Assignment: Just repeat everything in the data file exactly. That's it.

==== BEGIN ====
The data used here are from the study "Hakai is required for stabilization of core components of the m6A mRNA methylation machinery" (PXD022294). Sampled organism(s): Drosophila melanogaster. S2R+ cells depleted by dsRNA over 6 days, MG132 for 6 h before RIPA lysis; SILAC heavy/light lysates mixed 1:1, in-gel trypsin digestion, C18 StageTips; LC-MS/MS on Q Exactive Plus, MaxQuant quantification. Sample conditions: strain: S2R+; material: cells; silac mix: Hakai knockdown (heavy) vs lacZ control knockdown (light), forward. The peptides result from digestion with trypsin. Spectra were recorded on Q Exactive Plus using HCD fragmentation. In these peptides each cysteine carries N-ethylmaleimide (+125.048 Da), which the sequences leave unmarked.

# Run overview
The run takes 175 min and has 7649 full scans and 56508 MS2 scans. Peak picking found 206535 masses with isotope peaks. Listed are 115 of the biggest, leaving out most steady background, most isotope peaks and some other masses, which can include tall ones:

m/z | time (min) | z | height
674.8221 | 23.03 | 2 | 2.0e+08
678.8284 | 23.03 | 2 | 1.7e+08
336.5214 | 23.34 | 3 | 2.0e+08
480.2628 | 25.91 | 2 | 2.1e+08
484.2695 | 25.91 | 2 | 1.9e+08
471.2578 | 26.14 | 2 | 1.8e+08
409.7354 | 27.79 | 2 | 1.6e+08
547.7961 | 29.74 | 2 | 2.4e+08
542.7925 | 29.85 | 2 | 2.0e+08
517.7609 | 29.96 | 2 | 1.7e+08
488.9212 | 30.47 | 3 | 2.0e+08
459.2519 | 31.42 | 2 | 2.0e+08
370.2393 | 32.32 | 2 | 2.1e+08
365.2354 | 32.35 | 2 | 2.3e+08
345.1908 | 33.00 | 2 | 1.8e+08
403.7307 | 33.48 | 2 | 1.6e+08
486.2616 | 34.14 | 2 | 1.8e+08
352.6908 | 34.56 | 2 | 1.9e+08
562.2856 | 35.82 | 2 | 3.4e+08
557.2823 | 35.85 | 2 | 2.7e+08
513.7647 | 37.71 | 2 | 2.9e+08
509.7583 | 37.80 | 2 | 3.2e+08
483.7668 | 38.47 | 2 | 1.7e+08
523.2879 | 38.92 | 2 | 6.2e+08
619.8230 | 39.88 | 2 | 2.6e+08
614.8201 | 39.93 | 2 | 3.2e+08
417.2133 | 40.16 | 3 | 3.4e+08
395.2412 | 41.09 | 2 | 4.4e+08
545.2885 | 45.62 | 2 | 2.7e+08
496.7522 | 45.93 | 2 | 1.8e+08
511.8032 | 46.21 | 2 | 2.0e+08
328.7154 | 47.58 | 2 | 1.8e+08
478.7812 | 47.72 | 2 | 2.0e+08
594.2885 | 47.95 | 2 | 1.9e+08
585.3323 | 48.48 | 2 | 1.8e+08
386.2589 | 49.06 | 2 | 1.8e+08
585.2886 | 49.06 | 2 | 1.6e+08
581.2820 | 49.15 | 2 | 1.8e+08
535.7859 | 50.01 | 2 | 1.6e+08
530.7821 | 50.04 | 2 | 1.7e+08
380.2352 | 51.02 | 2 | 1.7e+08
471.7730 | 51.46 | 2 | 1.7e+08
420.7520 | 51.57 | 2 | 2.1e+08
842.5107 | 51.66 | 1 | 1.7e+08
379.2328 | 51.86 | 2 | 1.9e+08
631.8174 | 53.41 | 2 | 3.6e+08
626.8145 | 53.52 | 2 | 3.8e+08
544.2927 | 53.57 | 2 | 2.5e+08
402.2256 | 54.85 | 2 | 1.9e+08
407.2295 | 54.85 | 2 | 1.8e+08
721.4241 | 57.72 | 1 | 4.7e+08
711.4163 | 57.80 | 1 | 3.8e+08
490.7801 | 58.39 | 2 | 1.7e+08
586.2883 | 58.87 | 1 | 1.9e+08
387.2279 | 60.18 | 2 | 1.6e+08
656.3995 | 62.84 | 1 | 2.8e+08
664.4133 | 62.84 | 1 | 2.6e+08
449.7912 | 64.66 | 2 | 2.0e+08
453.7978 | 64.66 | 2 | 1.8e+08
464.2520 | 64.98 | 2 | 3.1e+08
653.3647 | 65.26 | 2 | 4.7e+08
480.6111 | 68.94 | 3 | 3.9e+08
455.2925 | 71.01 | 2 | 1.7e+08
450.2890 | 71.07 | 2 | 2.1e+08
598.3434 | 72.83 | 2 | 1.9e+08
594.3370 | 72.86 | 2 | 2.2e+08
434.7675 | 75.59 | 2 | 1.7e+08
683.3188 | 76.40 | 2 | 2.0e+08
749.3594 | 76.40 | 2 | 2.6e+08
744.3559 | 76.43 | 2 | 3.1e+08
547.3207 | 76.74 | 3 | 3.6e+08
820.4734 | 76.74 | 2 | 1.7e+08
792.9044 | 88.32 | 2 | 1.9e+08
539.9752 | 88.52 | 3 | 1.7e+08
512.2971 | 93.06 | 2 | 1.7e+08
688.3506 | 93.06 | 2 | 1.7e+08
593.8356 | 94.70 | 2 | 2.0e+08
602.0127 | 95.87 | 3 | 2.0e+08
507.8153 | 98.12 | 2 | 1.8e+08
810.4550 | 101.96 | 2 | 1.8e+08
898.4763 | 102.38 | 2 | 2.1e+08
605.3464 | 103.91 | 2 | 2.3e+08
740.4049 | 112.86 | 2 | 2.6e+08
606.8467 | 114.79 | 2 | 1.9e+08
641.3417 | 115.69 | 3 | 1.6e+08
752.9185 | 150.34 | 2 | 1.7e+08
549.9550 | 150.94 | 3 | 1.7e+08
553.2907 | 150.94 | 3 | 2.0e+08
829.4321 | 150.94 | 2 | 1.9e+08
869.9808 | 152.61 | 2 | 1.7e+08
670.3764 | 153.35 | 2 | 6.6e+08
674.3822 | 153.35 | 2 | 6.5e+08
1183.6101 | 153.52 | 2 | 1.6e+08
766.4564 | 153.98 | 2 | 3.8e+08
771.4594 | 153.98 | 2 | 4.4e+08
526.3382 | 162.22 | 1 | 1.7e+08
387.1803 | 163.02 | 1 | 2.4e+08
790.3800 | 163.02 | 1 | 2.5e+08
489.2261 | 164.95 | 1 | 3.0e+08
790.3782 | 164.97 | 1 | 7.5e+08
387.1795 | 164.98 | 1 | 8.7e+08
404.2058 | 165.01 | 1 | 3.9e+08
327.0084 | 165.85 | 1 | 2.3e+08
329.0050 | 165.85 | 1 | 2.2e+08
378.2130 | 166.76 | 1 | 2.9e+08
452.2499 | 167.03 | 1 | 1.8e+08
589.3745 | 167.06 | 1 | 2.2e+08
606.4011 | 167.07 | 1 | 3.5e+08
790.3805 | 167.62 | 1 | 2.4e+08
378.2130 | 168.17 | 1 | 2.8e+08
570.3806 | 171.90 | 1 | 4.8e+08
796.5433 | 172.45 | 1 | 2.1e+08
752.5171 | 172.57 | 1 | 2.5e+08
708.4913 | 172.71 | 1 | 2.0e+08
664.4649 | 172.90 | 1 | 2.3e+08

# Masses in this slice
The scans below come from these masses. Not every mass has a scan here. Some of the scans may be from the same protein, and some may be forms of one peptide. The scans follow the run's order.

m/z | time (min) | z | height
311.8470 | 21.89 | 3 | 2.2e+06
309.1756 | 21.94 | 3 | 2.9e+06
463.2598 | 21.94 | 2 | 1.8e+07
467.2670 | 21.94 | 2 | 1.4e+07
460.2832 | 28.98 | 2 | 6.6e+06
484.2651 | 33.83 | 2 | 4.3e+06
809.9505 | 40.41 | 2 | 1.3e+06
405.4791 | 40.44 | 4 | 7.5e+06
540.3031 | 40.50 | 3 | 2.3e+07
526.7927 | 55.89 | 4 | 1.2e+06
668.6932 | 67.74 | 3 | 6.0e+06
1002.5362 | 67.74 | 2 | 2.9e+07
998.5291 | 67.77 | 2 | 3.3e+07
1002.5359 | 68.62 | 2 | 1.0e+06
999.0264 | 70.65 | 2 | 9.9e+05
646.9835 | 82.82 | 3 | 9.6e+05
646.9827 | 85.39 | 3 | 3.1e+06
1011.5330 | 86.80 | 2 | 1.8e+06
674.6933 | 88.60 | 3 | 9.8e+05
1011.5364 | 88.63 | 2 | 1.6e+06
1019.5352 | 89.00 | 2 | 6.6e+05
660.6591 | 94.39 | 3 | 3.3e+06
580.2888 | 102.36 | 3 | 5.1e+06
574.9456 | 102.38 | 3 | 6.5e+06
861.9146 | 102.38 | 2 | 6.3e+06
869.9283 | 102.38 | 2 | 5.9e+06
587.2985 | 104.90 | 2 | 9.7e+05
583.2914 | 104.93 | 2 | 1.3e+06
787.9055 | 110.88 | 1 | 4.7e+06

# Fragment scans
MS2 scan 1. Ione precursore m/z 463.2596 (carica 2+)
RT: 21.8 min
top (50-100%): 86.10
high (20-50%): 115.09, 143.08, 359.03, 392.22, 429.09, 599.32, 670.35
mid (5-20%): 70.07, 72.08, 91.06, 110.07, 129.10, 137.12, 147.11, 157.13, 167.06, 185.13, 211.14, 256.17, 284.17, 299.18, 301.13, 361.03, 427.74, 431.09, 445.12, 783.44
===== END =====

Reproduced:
The data used here are from the study "Hakai is required for stabilization of core components of the m6A mRNA methylation machinery" (PXD022294). Sampled organism(s): Drosophila melanogaster. S2R+ cells depleted by dsRNA over 6 days, MG132 for 6 h before RIPA lysis; SILAC heavy/light lysates mixed 1:1, in-gel trypsin digestion, C18 StageTips; LC-MS/MS on Q Exactive Plus, MaxQuant quantification. Sample conditions: strain: S2R+; material: cells; silac mix: Hakai knockdown (heavy) vs lacZ control knockdown (light), forward. The peptides result from digestion with trypsin. Spectra were recorded on Q Exactive Plus using HCD fragmentation. In these peptides each cysteine carries N-ethylmaleimide (+125.048 Da), which the sequences leave unmarked.

# Run overview
The run takes 175 min and has 7649 full scans and 56508 MS2 scans. Peak picking found 206535 masses with isotope peaks. Listed are 115 of the biggest, leaving out most steady background, most isotope peaks and some other masses, which can include tall ones:

m/z | time (min) | z | height
674.8221 | 23.03 | 2 | 2.0e+08
678.8284 | 23.03 | 2 | 1.7e+08
336.5214 | 23.34 | 3 | 2.0e+08
480.2628 | 25.91 | 2 | 2.1e+08
484.2695 | 25.91 | 2 | 1.9e+08
471.2578 | 26.14 | 2 | 1.8e+08
409.7354 | 27.79 | 2 | 1.6e+08
547.7961 | 29.74 | 2 | 2.4e+08
542.7925 | 29.85 | 2 | 2.0e+08
517.7609 | 29.96 | 2 | 1.7e+08
488.9212 | 30.47 | 3 | 2.0e+08
459.2519 | 31.42 | 2 | 2.0e+08
370.2393 | 32.32 | 2 | 2.1e+08
365.2354 | 32.35 | 2 | 2.3e+08
345.1908 | 33.00 | 2 | 1.8e+08
403.7307 | 33.48 | 2 | 1.6e+08
486.2616 | 34.14 | 2 | 1.8e+08
352.6908 | 34.56 | 2 | 1.9e+08
562.2856 | 35.82 | 2 | 3.4e+08
557.2823 | 35.85 | 2 | 2.7e+08
513.7647 | 37.71 | 2 | 2.9e+08
509.7583 | 37.80 | 2 | 3.2e+08
483.7668 | 38.47 | 2 | 1.7e+08
523.2879 | 38.92 | 2 | 6.2e+08
619.8230 | 39.88 | 2 | 2.6e+08
614.8201 | 39.93 | 2 | 3.2e+08
417.2133 | 40.16 | 3 | 3.4e+08
395.2412 | 41.09 | 2 | 4.4e+08
545.2885 | 45.62 | 2 | 2.7e+08
496.7522 | 45.93 | 2 | 1.8e+08
511.8032 | 46.21 | 2 | 2.0e+08
328.7154 | 47.58 | 2 | 1.8e+08
478.7812 | 47.72 | 2 | 2.0e+08
594.2885 | 47.95 | 2 | 1.9e+08
585.3323 | 48.48 | 2 | 1.8e+08
386.2589 | 49.06 | 2 | 1.8e+08
585.2886 | 49.06 | 2 | 1.6e+08
581.2820 | 49.15 | 2 | 1.8e+08
535.7859 | 50.01 | 2 | 1.6e+08
530.7821 | 50.04 | 2 | 1.7e+08
380.2352 | 51.02 | 2 | 1.7e+08
471.7730 | 51.46 | 2 | 1.7e+08
420.7520 | 51.57 | 2 | 2.1e+08
842.5107 | 51.66 | 1 | 1.7e+08
379.2328 | 51.86 | 2 | 1.9e+08
631.8174 | 53.41 | 2 | 3.6e+08
626.8145 | 53.52 | 2 | 3.8e+08
544.2927 | 53.57 | 2 | 2.5e+08
402.2256 | 54.85 | 2 | 1.9e+08
407.2295 | 54.85 | 2 | 1.8e+08
721.4241 | 57.72 | 1 | 4.7e+08
711.4163 | 57.80 | 1 | 3.8e+08
490.7801 | 58.39 | 2 | 1.7e+08
586.2883 | 58.87 | 1 | 1.9e+08
387.2279 | 60.18 | 2 | 1.6e+08
656.3995 | 62.84 | 1 | 2.8e+08
664.4133 | 62.84 | 1 | 2.6e+08
449.7912 | 64.66 | 2 | 2.0e+08
453.7978 | 64.66 | 2 | 1.8e+08
464.2520 | 64.98 | 2 | 3.1e+08
653.3647 | 65.26 | 2 | 4.7e+08
480.6111 | 68.94 | 3 | 3.9e+08
455.2925 | 71.01 | 2 | 1.7e+08
450.2890 | 71.07 | 2 | 2.1e+08
598.3434 | 72.83 | 2 | 1.9e+08
594.3370 | 72.86 | 2 | 2.2e+08
434.7675 | 75.59 | 2 | 1.7e+08
683.3188 | 76.40 | 2 | 2.0e+08
749.3594 | 76.40 | 2 | 2.6e+08
744.3559 | 76.43 | 2 | 3.1e+08
547.3207 | 76.74 | 3 | 3.6e+08
820.4734 | 76.74 | 2 | 1.7e+08
792.9044 | 88.32 | 2 | 1.9e+08
539.9752 | 88.52 | 3 | 1.7e+08
512.2971 | 93.06 | 2 | 1.7e+08
688.3506 | 93.06 | 2 | 1.7e+08
593.8356 | 94.70 | 2 | 2.0e+08
602.0127 | 95.87 | 3 | 2.0e+08
507.8153 | 98.12 | 2 | 1.8e+08
810.4550 | 101.96 | 2 | 1.8e+08
898.4763 | 102.38 | 2 | 2.1e+08
605.3464 | 103.91 | 2 | 2.3e+08
740.4049 | 112.86 | 2 | 2.6e+08
606.8467 | 114.79 | 2 | 1.9e+08
641.3417 | 115.69 | 3 | 1.6e+08
752.9185 | 150.34 | 2 | 1.7e+08
549.9550 | 150.94 | 3 | 1.7e+08
553.2907 | 150.94 | 3 | 2.0e+08
829.4321 | 150.94 | 2 | 1.9e+08
869.9808 | 152.61 | 2 | 1.7e+08
670.3764 | 153.35 | 2 | 6.6e+08
674.3822 | 153.35 | 2 | 6.5e+08
1183.6101 | 153.52 | 2 | 1.6e+08
766.4564 | 153.98 | 2 | 3.8e+08
771.4594 | 153.98 | 2 | 4.4e+08
526.3382 | 162.22 | 1 | 1.7e+08
387.1803 | 163.02 | 1 | 2.4e+08
790.3800 | 163.02 | 1 | 2.5e+08
489.2261 | 164.95 | 1 | 3.0e+08
790.3782 | 164.97 | 1 | 7.5e+08
387.1795 | 164.98 | 1 | 8.7e+08
404.2058 | 165.01 | 1 | 3.9e+08
327.0084 | 165.85 | 1 | 2.3e+08
329.0050 | 165.85 | 1 | 2.2e+08
378.2130 | 166.76 | 1 | 2.9e+08
452.2499 | 167.03 | 1 | 1.8e+08
589.3745 | 167.06 | 1 | 2.2e+08
606.4011 | 167.07 | 1 | 3.5e+08
790.3805 | 167.62 | 1 | 2.4e+08
378.2130 | 168.17 | 1 | 2.8e+08
570.3806 | 171.90 | 1 | 4.8e+08
796.5433 | 172.45 | 1 | 2.1e+08
752.5171 | 172.57 | 1 | 2.5e+08
708.4913 | 172.71 | 1 | 2.0e+08
664.4649 | 172.90 | 1 | 2.3e+08

# Masses in this slice
The scans below come from these masses. Not every mass has a scan here. Some of the scans may be from the same protein, and some may be forms of one peptide. The scans follow the run's order.

m/z | time (min) | z | height
311.8470 | 21.89 | 3 | 2.2e+06
309.1756 | 21.94 | 3 | 2.9e+06
463.2598 | 21.94 | 2 | 1.8e+07
467.2670 | 21.94 | 2 | 1.4e+07
460.2832 | 28.98 | 2 | 6.6e+06
484.2651 | 33.83 | 2 | 4.3e+06
809.9505 | 40.41 | 2 | 1.3e+06
405.4791 | 40.44 | 4 | 7.5e+06
540.3031 | 40.50 | 3 | 2.3e+07
526.7927 | 55.89 | 4 | 1.2e+06
668.6932 | 67.74 | 3 | 6.0e+06
1002.5362 | 67.74 | 2 | 2.9e+07
998.5291 | 67.77 | 2 | 3.3e+07
1002.5359 | 68.62 | 2 | 1.0e+06
999.0264 | 70.65 | 2 | 9.9e+05
646.9835 | 82.82 | 3 | 9.6e+05
646.9827 | 85.39 | 3 | 3.1e+06
1011.5330 | 86.80 | 2 | 1.8e+06
674.6933 | 88.60 | 3 | 9.8e+05
1011.5364 | 88.63 | 2 | 1.6e+06
1019.5352 | 89.00 | 2 | 6.6e+05
660.6591 | 94.39 | 3 | 3.3e+06
580.2888 | 102.36 | 3 | 5.1e+06
574.9456 | 102.38 | 3 | 6.5e+06
861.9146 | 102.38 | 2 | 6.3e+06
869.9283 | 102.38 | 2 | 5.9e+06
587.2985 | 104.90 | 2 | 9.7e+05
583.2914 | 104.93 | 2 | 1.3e+06
787.9055 | 110.88 | 1 | 4.7e+06

# Fragment scans
MS2 scan 1. Ione precursore m/z 463.2596 (carica 2+)
RT: 21.8 min
top (50-100%): 86.10
high (20-50%): 115.09, 143.08, 359.03, 392.22, 429.09, 599.32, 670.35
mid (5-20%): 70.07, 72.08, 91.06, 110.07, 129.10, 137.12, 147.11, 157.13, 167.06, 185.13, 211.14, 256.17, 284.17, 299.18, 301.13, 361.03, 427.74, 431.09, 445.12, 783.44